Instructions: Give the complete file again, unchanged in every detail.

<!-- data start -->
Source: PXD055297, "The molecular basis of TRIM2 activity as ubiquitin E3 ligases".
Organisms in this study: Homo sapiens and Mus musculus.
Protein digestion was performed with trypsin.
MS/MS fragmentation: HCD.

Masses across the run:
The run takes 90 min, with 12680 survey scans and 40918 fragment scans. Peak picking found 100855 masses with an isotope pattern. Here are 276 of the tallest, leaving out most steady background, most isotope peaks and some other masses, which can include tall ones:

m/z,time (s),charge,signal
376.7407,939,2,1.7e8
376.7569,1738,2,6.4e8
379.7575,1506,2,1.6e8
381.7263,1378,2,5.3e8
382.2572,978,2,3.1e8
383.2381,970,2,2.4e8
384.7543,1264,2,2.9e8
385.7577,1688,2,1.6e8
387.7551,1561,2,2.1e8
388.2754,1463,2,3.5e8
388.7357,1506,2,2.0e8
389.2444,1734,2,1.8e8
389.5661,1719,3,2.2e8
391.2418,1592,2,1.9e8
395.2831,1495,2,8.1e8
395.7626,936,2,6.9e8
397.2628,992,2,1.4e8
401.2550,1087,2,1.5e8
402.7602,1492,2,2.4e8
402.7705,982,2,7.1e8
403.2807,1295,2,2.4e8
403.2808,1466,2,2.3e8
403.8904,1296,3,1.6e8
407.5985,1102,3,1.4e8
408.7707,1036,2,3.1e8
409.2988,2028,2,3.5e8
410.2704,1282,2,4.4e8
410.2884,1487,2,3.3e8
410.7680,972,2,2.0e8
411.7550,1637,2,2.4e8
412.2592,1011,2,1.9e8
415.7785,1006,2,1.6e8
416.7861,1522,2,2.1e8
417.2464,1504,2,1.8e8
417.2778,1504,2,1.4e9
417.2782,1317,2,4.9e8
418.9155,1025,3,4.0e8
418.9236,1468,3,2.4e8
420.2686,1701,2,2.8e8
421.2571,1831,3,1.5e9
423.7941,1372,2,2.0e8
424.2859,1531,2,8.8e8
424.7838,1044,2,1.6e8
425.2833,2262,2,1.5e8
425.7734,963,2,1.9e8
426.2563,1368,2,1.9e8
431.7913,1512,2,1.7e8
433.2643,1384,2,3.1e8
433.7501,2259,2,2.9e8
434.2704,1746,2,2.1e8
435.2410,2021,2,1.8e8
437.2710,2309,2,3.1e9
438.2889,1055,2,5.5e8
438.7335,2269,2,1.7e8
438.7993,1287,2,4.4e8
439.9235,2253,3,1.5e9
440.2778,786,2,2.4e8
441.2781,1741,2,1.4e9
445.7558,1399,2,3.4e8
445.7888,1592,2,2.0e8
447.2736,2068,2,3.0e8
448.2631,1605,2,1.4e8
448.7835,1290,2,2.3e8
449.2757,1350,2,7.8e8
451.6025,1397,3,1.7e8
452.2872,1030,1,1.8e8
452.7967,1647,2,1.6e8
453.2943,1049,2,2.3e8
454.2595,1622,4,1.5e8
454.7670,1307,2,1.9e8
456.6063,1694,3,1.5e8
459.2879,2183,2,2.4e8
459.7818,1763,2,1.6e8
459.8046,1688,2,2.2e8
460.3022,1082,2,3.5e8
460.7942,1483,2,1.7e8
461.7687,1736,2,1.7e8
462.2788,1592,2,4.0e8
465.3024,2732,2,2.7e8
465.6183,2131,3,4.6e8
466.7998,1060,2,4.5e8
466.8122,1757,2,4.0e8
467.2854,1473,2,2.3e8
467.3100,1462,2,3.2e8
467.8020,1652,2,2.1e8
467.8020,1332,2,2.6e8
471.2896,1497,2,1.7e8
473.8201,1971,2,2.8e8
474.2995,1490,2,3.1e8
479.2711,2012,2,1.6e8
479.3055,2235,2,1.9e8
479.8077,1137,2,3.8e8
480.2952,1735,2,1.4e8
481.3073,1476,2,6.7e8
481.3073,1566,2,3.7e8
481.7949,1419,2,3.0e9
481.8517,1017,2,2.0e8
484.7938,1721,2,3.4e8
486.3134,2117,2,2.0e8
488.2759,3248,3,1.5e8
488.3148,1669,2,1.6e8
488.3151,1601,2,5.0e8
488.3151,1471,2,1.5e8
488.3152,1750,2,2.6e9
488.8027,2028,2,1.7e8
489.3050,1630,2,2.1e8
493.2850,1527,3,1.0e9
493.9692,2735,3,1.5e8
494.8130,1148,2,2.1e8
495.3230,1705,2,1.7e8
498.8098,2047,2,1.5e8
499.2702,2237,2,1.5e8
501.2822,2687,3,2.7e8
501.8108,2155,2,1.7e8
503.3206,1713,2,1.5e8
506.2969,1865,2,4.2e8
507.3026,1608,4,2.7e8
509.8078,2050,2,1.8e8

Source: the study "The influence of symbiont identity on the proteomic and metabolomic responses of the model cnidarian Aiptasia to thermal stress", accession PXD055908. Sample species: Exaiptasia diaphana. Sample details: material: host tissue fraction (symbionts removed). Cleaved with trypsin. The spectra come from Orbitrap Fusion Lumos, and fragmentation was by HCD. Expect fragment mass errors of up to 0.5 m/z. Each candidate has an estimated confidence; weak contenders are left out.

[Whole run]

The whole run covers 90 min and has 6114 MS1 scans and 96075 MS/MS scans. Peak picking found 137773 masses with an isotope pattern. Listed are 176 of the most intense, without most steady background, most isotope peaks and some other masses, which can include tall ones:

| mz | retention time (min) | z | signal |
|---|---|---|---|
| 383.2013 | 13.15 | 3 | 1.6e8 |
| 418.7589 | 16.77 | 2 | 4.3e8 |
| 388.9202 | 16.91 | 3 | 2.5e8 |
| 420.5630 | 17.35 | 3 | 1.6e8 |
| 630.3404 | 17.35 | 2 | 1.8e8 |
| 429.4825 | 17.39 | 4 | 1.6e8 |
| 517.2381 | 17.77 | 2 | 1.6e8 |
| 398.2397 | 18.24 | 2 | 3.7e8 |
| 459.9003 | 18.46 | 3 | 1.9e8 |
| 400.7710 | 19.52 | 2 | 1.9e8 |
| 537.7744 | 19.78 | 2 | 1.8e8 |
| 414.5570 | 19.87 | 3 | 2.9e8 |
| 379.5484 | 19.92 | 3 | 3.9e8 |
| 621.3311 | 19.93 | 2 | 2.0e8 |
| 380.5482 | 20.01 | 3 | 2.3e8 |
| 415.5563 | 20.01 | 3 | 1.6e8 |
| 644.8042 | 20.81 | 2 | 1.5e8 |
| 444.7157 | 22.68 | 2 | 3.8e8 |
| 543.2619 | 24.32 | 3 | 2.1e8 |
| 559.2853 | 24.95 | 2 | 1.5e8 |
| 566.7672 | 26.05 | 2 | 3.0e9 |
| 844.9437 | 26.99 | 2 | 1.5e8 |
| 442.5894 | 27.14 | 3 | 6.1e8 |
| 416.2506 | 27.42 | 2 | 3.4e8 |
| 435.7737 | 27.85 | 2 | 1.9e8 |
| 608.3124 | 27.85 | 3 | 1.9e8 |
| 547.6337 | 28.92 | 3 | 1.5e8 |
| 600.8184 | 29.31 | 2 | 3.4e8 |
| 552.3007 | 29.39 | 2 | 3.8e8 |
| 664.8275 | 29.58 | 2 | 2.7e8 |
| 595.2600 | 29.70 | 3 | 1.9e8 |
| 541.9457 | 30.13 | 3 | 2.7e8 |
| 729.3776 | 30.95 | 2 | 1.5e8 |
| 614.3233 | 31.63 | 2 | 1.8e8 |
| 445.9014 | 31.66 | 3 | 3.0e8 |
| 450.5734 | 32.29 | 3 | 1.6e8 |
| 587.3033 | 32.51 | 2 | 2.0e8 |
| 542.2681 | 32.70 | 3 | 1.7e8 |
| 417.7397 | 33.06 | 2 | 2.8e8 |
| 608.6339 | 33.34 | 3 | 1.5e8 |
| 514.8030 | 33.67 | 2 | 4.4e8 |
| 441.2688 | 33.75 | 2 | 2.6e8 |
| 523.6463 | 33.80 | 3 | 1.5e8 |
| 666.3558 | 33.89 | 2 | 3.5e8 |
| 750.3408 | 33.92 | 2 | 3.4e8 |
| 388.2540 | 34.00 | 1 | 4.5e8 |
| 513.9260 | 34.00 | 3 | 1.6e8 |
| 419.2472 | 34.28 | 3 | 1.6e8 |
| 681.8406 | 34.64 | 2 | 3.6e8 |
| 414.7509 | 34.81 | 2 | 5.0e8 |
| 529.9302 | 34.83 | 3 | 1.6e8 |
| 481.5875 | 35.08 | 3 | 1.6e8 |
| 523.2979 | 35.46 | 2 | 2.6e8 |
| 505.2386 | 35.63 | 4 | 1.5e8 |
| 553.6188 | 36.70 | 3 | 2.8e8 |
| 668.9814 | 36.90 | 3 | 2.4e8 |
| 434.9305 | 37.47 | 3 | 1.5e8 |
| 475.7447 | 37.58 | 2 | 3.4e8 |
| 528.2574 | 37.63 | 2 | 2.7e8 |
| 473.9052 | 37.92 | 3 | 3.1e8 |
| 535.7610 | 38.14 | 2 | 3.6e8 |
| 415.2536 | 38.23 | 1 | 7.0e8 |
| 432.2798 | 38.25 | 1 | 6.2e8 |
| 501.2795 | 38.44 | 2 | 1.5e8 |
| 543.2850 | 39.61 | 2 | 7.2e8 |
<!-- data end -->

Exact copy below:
Source: PXD055297, "The molecular basis of TRIM2 activity as ubiquitin E3 ligases".
Organisms in this study: Homo sapiens and Mus musculus.
Protein digestion was performed with trypsin.
MS/MS fragmentation: HCD.

Masses across the run:
The run takes 90 min, with 12680 survey scans and 40918 fragment scans. Peak picking found 100855 masses with an isotope pattern. Here are 276 of the tallest, leaving out most steady background, most isotope peaks and some other masses, which can include tall ones:

m/z,time (s),charge,signal
376.7407,939,2,1.7e8
376.7569,1738,2,6.4e8
379.7575,1506,2,1.6e8
381.7263,1378,2,5.3e8
382.2572,978,2,3.1e8
383.2381,970,2,2.4e8
384.7543,1264,2,2.9e8
385.7577,1688,2,1.6e8
387.7551,1561,2,2.1e8
388.2754,1463,2,3.5e8
388.7357,1506,2,2.0e8
389.2444,1734,2,1.8e8
389.5661,1719,3,2.2e8
391.2418,1592,2,1.9e8
395.2831,1495,2,8.1e8
395.7626,936,2,6.9e8
397.2628,992,2,1.4e8
401.2550,1087,2,1.5e8
402.7602,1492,2,2.4e8
402.7705,982,2,7.1e8
403.2807,1295,2,2.4e8
403.2808,1466,2,2.3e8
403.8904,1296,3,1.6e8
407.5985,1102,3,1.4e8
408.7707,1036,2,3.1e8
409.2988,2028,2,3.5e8
410.2704,1282,2,4.4e8
410.2884,1487,2,3.3e8
410.7680,972,2,2.0e8
411.7550,1637,2,2.4e8
412.2592,1011,2,1.9e8
415.7785,1006,2,1.6e8
416.7861,1522,2,2.1e8
417.2464,1504,2,1.8e8
417.2778,1504,2,1.4e9
417.2782,1317,2,4.9e8
418.9155,1025,3,4.0e8
418.9236,1468,3,2.4e8
420.2686,1701,2,2.8e8
421.2571,1831,3,1.5e9
423.7941,1372,2,2.0e8
424.2859,1531,2,8.8e8
424.7838,1044,2,1.6e8
425.2833,2262,2,1.5e8
425.7734,963,2,1.9e8
426.2563,1368,2,1.9e8
431.7913,1512,2,1.7e8
433.2643,1384,2,3.1e8
433.7501,2259,2,2.9e8
434.2704,1746,2,2.1e8
435.2410,2021,2,1.8e8
437.2710,2309,2,3.1e9
438.2889,1055,2,5.5e8
438.7335,2269,2,1.7e8
438.7993,1287,2,4.4e8
439.9235,2253,3,1.5e9
440.2778,786,2,2.4e8
441.2781,1741,2,1.4e9
445.7558,1399,2,3.4e8
445.7888,1592,2,2.0e8
447.2736,2068,2,3.0e8
448.2631,1605,2,1.4e8
448.7835,1290,2,2.3e8
449.2757,1350,2,7.8e8
451.6025,1397,3,1.7e8
452.2872,1030,1,1.8e8
452.7967,1647,2,1.6e8
453.2943,1049,2,2.3e8
454.2595,1622,4,1.5e8
454.7670,1307,2,1.9e8
456.6063,1694,3,1.5e8
459.2879,2183,2,2.4e8
459.7818,1763,2,1.6e8
459.8046,1688,2,2.2e8
460.3022,1082,2,3.5e8
460.7942,1483,2,1.7e8
461.7687,1736,2,1.7e8
462.2788,1592,2,4.0e8
465.3024,2732,2,2.7e8
465.6183,2131,3,4.6e8
466.7998,1060,2,4.5e8
466.8122,1757,2,4.0e8
467.2854,1473,2,2.3e8
467.3100,1462,2,3.2e8
467.8020,1652,2,2.1e8
467.8020,1332,2,2.6e8
471.2896,1497,2,1.7e8
473.8201,1971,2,2.8e8
474.2995,1490,2,3.1e8
479.2711,2012,2,1.6e8
479.3055,2235,2,1.9e8
479.8077,1137,2,3.8e8
480.2952,1735,2,1.4e8
481.3073,1476,2,6.7e8
481.3073,1566,2,3.7e8
481.7949,1419,2,3.0e9
481.8517,1017,2,2.0e8
484.7938,1721,2,3.4e8
486.3134,2117,2,2.0e8
488.2759,3248,3,1.5e8
488.3148,1669,2,1.6e8
488.3151,1601,2,5.0e8
488.3151,1471,2,1.5e8
488.3152,1750,2,2.6e9
488.8027,2028,2,1.7e8
489.3050,1630,2,2.1e8
493.2850,1527,3,1.0e9
493.9692,2735,3,1.5e8
494.8130,1148,2,2.1e8
495.3230,1705,2,1.7e8
498.8098,2047,2,1.5e8
499.2702,2237,2,1.5e8
501.2822,2687,3,2.7e8
501.8108,2155,2,1.7e8
503.3206,1713,2,1.5e8
506.2969,1865,2,4.2e8
507.3026,1608,4,2.7e8
509.8078,2050,2,1.8e8

Source: the study "The influence of symbiont identity on the proteomic and metabolomic responses of the model cnidarian Aiptasia to thermal stress", accession PXD055908. Sample species: Exaiptasia diaphana. Sample details: material: host tissue fraction (symbionts removed). Cleaved with trypsin. The spectra come from Orbitrap Fusion Lumos, and fragmentation was by HCD. Expect fragment mass errors of up to 0.5 m/z. Each candidate has an estimated confidence; weak contenders are left out.

[Whole run]

The whole run covers 90 min and has 6114 MS1 scans and 96075 MS/MS scans. Peak picking found 137773 masses with an isotope pattern. Listed are 176 of the most intense, without most steady background, most isotope peaks and some other masses, which can include tall ones:

| mz | retention time (min) | z | signal |
|---|---|---|---|
| 383.2013 | 13.15 | 3 | 1.6e8 |
| 418.7589 | 16.77 | 2 | 4.3e8 |
| 388.9202 | 16.91 | 3 | 2.5e8 |
| 420.5630 | 17.35 | 3 | 1.6e8 |
| 630.3404 | 17.35 | 2 | 1.8e8 |
| 429.4825 | 17.39 | 4 | 1.6e8 |
| 517.2381 | 17.77 | 2 | 1.6e8 |
| 398.2397 | 18.24 | 2 | 3.7e8 |
| 459.9003 | 18.46 | 3 | 1.9e8 |
| 400.7710 | 19.52 | 2 | 1.9e8 |
| 537.7744 | 19.78 | 2 | 1.8e8 |
| 414.5570 | 19.87 | 3 | 2.9e8 |
| 379.5484 | 19.92 | 3 | 3.9e8 |
| 621.3311 | 19.93 | 2 | 2.0e8 |
| 380.5482 | 20.01 | 3 | 2.3e8 |
| 415.5563 | 20.01 | 3 | 1.6e8 |
| 644.8042 | 20.81 | 2 | 1.5e8 |
| 444.7157 | 22.68 | 2 | 3.8e8 |
| 543.2619 | 24.32 | 3 | 2.1e8 |
| 559.2853 | 24.95 | 2 | 1.5e8 |
| 566.7672 | 26.05 | 2 | 3.0e9 |
| 844.9437 | 26.99 | 2 | 1.5e8 |
| 442.5894 | 27.14 | 3 | 6.1e8 |
| 416.2506 | 27.42 | 2 | 3.4e8 |
| 435.7737 | 27.85 | 2 | 1.9e8 |
| 608.3124 | 27.85 | 3 | 1.9e8 |
| 547.6337 | 28.92 | 3 | 1.5e8 |
| 600.8184 | 29.31 | 2 | 3.4e8 |
| 552.3007 | 29.39 | 2 | 3.8e8 |
| 664.8275 | 29.58 | 2 | 2.7e8 |
| 595.2600 | 29.70 | 3 | 1.9e8 |
| 541.9457 | 30.13 | 3 | 2.7e8 |
| 729.3776 | 30.95 | 2 | 1.5e8 |
| 614.3233 | 31.63 | 2 | 1.8e8 |
| 445.9014 | 31.66 | 3 | 3.0e8 |
| 450.5734 | 32.29 | 3 | 1.6e8 |
| 587.3033 | 32.51 | 2 | 2.0e8 |
| 542.2681 | 32.70 | 3 | 1.7e8 |
| 417.7397 | 33.06 | 2 | 2.8e8 |
| 608.6339 | 33.34 | 3 | 1.5e8 |
| 514.8030 | 33.67 | 2 | 4.4e8 |
| 441.2688 | 33.75 | 2 | 2.6e8 |
| 523.6463 | 33.80 | 3 | 1.5e8 |
| 666.3558 | 33.89 | 2 | 3.5e8 |
| 750.3408 | 33.92 | 2 | 3.4e8 |
| 388.2540 | 34.00 | 1 | 4.5e8 |
| 513.9260 | 34.00 | 3 | 1.6e8 |
| 419.2472 | 34.28 | 3 | 1.6e8 |
| 681.8406 | 34.64 | 2 | 3.6e8 |
| 414.7509 | 34.81 | 2 | 5.0e8 |
| 529.9302 | 34.83 | 3 | 1.6e8 |
| 481.5875 | 35.08 | 3 | 1.6e8 |
| 523.2979 | 35.46 | 2 | 2.6e8 |
| 505.2386 | 35.63 | 4 | 1.5e8 |
| 553.6188 | 36.70 | 3 | 2.8e8 |
| 668.9814 | 36.90 | 3 | 2.4e8 |
| 434.9305 | 37.47 | 3 | 1.5e8 |
| 475.7447 | 37.58 | 2 | 3.4e8 |
| 528.2574 | 37.63 | 2 | 2.7e8 |
| 473.9052 | 37.92 | 3 | 3.1e8 |
| 535.7610 | 38.14 | 2 | 3.6e8 |
| 415.2536 | 38.23 | 1 | 7.0e8 |
| 432.2798 | 38.25 | 1 | 6.2e8 |
| 501.2795 | 38.44 | 2 | 1.5e8 |
| 543.2850 | 39.61 | 2 | 7.2e8 |